On average, women in the United States make 78 cents on the dollar compared to men. That means women have to work about 75 days longer to earn what the average man makes in a year. Tuesday is Equal Pay Day, the day when women catch up.
Lisa Maatz is with the American Association of University Women. She says studies show women one year out of college with the same major and same occupation as men are already making 7 percent less.
"These kinds of things stretch into and compound into much bigger gaps," she says. "So that, ten years down the road, even though women are more likely to get a Masters degree, even the same major, same job, we then see a 12 percent gap."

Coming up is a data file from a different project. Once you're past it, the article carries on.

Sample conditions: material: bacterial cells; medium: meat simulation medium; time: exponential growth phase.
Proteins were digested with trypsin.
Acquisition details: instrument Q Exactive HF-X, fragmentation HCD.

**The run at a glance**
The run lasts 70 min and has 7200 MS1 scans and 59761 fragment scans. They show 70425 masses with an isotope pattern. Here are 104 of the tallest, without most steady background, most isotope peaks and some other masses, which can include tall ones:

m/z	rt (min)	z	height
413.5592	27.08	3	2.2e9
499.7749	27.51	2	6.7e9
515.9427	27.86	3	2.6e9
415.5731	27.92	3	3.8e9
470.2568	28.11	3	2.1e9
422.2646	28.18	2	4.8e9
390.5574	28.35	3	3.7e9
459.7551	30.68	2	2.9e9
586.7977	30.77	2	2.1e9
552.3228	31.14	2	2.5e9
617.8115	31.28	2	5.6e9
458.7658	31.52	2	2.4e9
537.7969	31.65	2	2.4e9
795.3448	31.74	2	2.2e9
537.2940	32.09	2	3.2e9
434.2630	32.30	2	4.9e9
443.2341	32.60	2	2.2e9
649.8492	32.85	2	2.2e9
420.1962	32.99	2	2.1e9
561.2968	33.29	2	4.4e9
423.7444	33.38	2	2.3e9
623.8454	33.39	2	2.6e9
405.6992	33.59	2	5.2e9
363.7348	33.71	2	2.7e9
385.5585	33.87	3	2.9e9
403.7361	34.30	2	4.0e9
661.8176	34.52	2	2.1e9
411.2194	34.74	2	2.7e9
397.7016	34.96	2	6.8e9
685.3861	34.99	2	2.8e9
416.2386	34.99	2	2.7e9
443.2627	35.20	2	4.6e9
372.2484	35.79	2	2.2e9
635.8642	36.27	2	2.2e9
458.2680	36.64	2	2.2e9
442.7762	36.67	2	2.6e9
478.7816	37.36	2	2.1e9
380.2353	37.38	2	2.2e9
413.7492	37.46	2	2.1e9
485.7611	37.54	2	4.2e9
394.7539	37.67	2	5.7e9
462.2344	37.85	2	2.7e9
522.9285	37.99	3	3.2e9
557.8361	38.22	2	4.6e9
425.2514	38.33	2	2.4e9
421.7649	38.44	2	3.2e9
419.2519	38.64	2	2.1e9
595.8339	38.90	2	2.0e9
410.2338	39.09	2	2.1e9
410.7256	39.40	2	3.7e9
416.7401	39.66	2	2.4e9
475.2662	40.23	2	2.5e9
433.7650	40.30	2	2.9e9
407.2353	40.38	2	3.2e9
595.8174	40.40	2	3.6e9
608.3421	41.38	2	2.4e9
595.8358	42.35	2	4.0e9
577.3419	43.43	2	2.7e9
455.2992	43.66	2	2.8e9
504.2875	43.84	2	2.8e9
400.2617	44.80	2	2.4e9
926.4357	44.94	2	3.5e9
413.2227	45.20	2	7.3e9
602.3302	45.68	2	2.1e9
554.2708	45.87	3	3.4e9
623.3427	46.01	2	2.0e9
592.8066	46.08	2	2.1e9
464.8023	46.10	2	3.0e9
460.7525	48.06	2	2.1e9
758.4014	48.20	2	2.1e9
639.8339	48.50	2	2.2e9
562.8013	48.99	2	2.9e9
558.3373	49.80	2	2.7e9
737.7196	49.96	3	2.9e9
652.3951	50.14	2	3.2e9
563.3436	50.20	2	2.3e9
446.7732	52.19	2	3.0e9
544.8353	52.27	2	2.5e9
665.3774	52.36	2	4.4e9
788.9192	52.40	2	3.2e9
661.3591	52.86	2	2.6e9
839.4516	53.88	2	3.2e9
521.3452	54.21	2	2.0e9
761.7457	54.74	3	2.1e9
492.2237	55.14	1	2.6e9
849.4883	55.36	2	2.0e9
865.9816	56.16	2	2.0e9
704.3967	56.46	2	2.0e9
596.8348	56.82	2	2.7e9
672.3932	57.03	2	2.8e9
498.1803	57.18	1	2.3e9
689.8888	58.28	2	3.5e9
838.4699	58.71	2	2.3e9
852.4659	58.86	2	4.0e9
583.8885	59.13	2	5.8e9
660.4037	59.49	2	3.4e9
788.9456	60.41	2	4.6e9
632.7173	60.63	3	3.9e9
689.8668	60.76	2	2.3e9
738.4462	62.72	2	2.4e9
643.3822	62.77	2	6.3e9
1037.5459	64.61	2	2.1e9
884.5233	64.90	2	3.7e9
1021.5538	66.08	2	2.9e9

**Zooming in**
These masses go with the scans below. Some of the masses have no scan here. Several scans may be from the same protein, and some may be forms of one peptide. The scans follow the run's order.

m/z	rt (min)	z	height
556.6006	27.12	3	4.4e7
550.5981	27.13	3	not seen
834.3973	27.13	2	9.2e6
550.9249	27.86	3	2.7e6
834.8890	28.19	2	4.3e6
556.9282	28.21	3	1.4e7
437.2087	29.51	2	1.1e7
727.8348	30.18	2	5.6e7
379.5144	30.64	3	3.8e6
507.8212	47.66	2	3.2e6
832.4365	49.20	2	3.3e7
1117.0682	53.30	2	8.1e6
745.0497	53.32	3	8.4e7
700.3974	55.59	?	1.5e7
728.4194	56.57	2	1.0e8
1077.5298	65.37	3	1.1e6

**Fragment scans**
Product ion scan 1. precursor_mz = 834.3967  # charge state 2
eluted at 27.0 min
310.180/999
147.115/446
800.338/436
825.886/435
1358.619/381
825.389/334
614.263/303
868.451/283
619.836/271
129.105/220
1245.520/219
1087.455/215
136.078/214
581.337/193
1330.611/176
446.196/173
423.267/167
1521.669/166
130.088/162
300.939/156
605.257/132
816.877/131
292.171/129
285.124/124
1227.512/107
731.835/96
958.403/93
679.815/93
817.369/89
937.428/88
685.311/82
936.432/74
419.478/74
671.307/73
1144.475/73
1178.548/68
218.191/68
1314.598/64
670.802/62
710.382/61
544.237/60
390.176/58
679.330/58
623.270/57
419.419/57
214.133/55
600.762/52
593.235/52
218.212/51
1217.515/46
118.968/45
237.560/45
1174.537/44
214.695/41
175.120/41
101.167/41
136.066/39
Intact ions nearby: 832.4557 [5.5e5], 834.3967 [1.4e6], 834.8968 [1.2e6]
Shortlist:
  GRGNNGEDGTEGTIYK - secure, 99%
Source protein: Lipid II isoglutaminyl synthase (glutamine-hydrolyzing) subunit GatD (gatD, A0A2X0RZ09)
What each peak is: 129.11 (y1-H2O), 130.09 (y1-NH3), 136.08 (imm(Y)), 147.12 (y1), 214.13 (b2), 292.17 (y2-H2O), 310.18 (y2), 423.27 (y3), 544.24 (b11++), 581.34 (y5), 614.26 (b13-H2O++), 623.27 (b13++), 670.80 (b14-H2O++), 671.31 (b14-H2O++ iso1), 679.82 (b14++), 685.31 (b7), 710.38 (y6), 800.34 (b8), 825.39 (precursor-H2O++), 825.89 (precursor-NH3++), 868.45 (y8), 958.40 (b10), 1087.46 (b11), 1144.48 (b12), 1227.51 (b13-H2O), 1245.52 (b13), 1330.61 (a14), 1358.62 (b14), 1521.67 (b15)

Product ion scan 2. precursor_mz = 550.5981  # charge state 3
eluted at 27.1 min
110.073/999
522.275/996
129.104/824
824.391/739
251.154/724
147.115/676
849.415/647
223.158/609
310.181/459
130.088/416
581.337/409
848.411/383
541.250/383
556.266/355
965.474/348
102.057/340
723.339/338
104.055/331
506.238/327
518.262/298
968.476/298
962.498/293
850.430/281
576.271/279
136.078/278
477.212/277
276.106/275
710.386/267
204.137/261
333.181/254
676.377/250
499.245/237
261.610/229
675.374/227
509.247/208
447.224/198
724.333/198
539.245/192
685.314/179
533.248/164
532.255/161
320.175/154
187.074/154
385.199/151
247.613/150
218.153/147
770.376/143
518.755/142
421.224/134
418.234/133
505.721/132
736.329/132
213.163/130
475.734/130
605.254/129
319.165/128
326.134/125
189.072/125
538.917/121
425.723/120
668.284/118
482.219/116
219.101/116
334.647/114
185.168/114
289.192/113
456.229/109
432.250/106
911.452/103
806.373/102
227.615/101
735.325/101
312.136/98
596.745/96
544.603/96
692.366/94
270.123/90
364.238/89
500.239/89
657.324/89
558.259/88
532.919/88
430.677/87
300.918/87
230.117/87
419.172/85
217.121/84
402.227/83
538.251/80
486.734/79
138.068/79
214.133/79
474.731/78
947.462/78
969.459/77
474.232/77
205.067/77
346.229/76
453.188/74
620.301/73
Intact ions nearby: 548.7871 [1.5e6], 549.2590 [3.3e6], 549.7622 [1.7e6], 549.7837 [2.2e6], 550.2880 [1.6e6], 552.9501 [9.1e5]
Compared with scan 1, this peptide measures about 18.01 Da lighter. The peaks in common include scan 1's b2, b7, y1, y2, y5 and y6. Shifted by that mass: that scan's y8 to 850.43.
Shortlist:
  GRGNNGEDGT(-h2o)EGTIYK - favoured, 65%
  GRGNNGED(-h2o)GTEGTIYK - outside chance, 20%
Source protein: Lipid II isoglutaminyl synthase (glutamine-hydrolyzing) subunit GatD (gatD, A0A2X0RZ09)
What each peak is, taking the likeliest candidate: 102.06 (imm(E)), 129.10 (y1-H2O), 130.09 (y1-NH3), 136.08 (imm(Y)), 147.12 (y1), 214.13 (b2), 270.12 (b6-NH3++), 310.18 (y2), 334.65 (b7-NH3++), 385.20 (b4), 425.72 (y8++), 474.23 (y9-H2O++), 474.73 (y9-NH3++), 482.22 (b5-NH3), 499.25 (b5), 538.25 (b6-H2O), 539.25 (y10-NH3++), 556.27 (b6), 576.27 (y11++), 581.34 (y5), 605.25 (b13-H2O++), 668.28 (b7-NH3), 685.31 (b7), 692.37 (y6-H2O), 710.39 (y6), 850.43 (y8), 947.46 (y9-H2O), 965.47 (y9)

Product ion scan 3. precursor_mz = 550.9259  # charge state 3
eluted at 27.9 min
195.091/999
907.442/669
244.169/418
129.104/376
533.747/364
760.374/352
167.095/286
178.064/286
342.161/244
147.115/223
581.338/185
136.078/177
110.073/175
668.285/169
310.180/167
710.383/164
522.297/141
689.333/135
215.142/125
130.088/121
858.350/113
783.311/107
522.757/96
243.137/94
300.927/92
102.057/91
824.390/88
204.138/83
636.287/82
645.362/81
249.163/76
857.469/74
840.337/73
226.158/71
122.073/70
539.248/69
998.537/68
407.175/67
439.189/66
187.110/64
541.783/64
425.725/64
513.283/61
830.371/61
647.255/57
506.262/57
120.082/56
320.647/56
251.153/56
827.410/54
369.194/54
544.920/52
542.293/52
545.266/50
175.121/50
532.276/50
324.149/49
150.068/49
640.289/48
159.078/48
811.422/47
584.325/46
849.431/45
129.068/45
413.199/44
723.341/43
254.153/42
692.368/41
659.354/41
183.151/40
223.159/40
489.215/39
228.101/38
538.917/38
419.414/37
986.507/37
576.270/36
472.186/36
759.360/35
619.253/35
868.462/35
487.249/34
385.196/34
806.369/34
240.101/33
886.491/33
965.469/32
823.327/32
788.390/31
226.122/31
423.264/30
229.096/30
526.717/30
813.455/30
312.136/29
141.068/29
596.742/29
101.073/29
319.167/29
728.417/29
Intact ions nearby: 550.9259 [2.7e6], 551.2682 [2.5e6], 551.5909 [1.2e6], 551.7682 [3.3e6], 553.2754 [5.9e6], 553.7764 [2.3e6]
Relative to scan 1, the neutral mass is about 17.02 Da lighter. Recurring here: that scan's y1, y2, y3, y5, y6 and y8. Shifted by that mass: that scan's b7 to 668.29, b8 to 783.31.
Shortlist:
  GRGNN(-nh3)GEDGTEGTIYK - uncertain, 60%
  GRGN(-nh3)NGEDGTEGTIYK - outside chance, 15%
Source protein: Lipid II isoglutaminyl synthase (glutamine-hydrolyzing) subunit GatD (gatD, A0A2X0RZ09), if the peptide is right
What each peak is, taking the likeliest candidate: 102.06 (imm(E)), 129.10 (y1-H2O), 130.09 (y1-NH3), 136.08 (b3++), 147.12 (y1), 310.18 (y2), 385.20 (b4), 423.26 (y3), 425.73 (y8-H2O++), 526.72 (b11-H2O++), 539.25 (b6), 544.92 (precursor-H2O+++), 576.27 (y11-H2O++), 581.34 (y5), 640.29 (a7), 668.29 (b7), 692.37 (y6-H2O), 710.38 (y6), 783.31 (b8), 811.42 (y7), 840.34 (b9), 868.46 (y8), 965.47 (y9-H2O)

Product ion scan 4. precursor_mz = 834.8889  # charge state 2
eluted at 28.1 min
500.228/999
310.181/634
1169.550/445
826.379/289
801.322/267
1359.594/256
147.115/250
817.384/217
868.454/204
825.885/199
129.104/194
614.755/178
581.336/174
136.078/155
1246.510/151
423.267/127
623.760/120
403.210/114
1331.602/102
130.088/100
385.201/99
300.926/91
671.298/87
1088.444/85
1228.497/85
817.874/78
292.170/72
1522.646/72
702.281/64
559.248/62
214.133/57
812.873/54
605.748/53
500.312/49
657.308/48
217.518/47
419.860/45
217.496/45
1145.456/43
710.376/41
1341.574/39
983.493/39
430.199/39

Noreen Farrell is with the San Francisco group Equal Rights Advocates.
"The gap is caused by a number of factors,” she says, “including women not getting paid the same for the same work, the segregation of women into lower wage jobs."
Farrell says California fares a bit better than the rest country, with women making an average of 84 cents on the dollar. But she notes the state has one of the worst wage gaps for women of color. For instance, Latina women make about 44 cents to the dollar compared to white men.
Farrell’s group is sponsoring a bill in the California Legislature that would strengthen the state’s equal pay laws.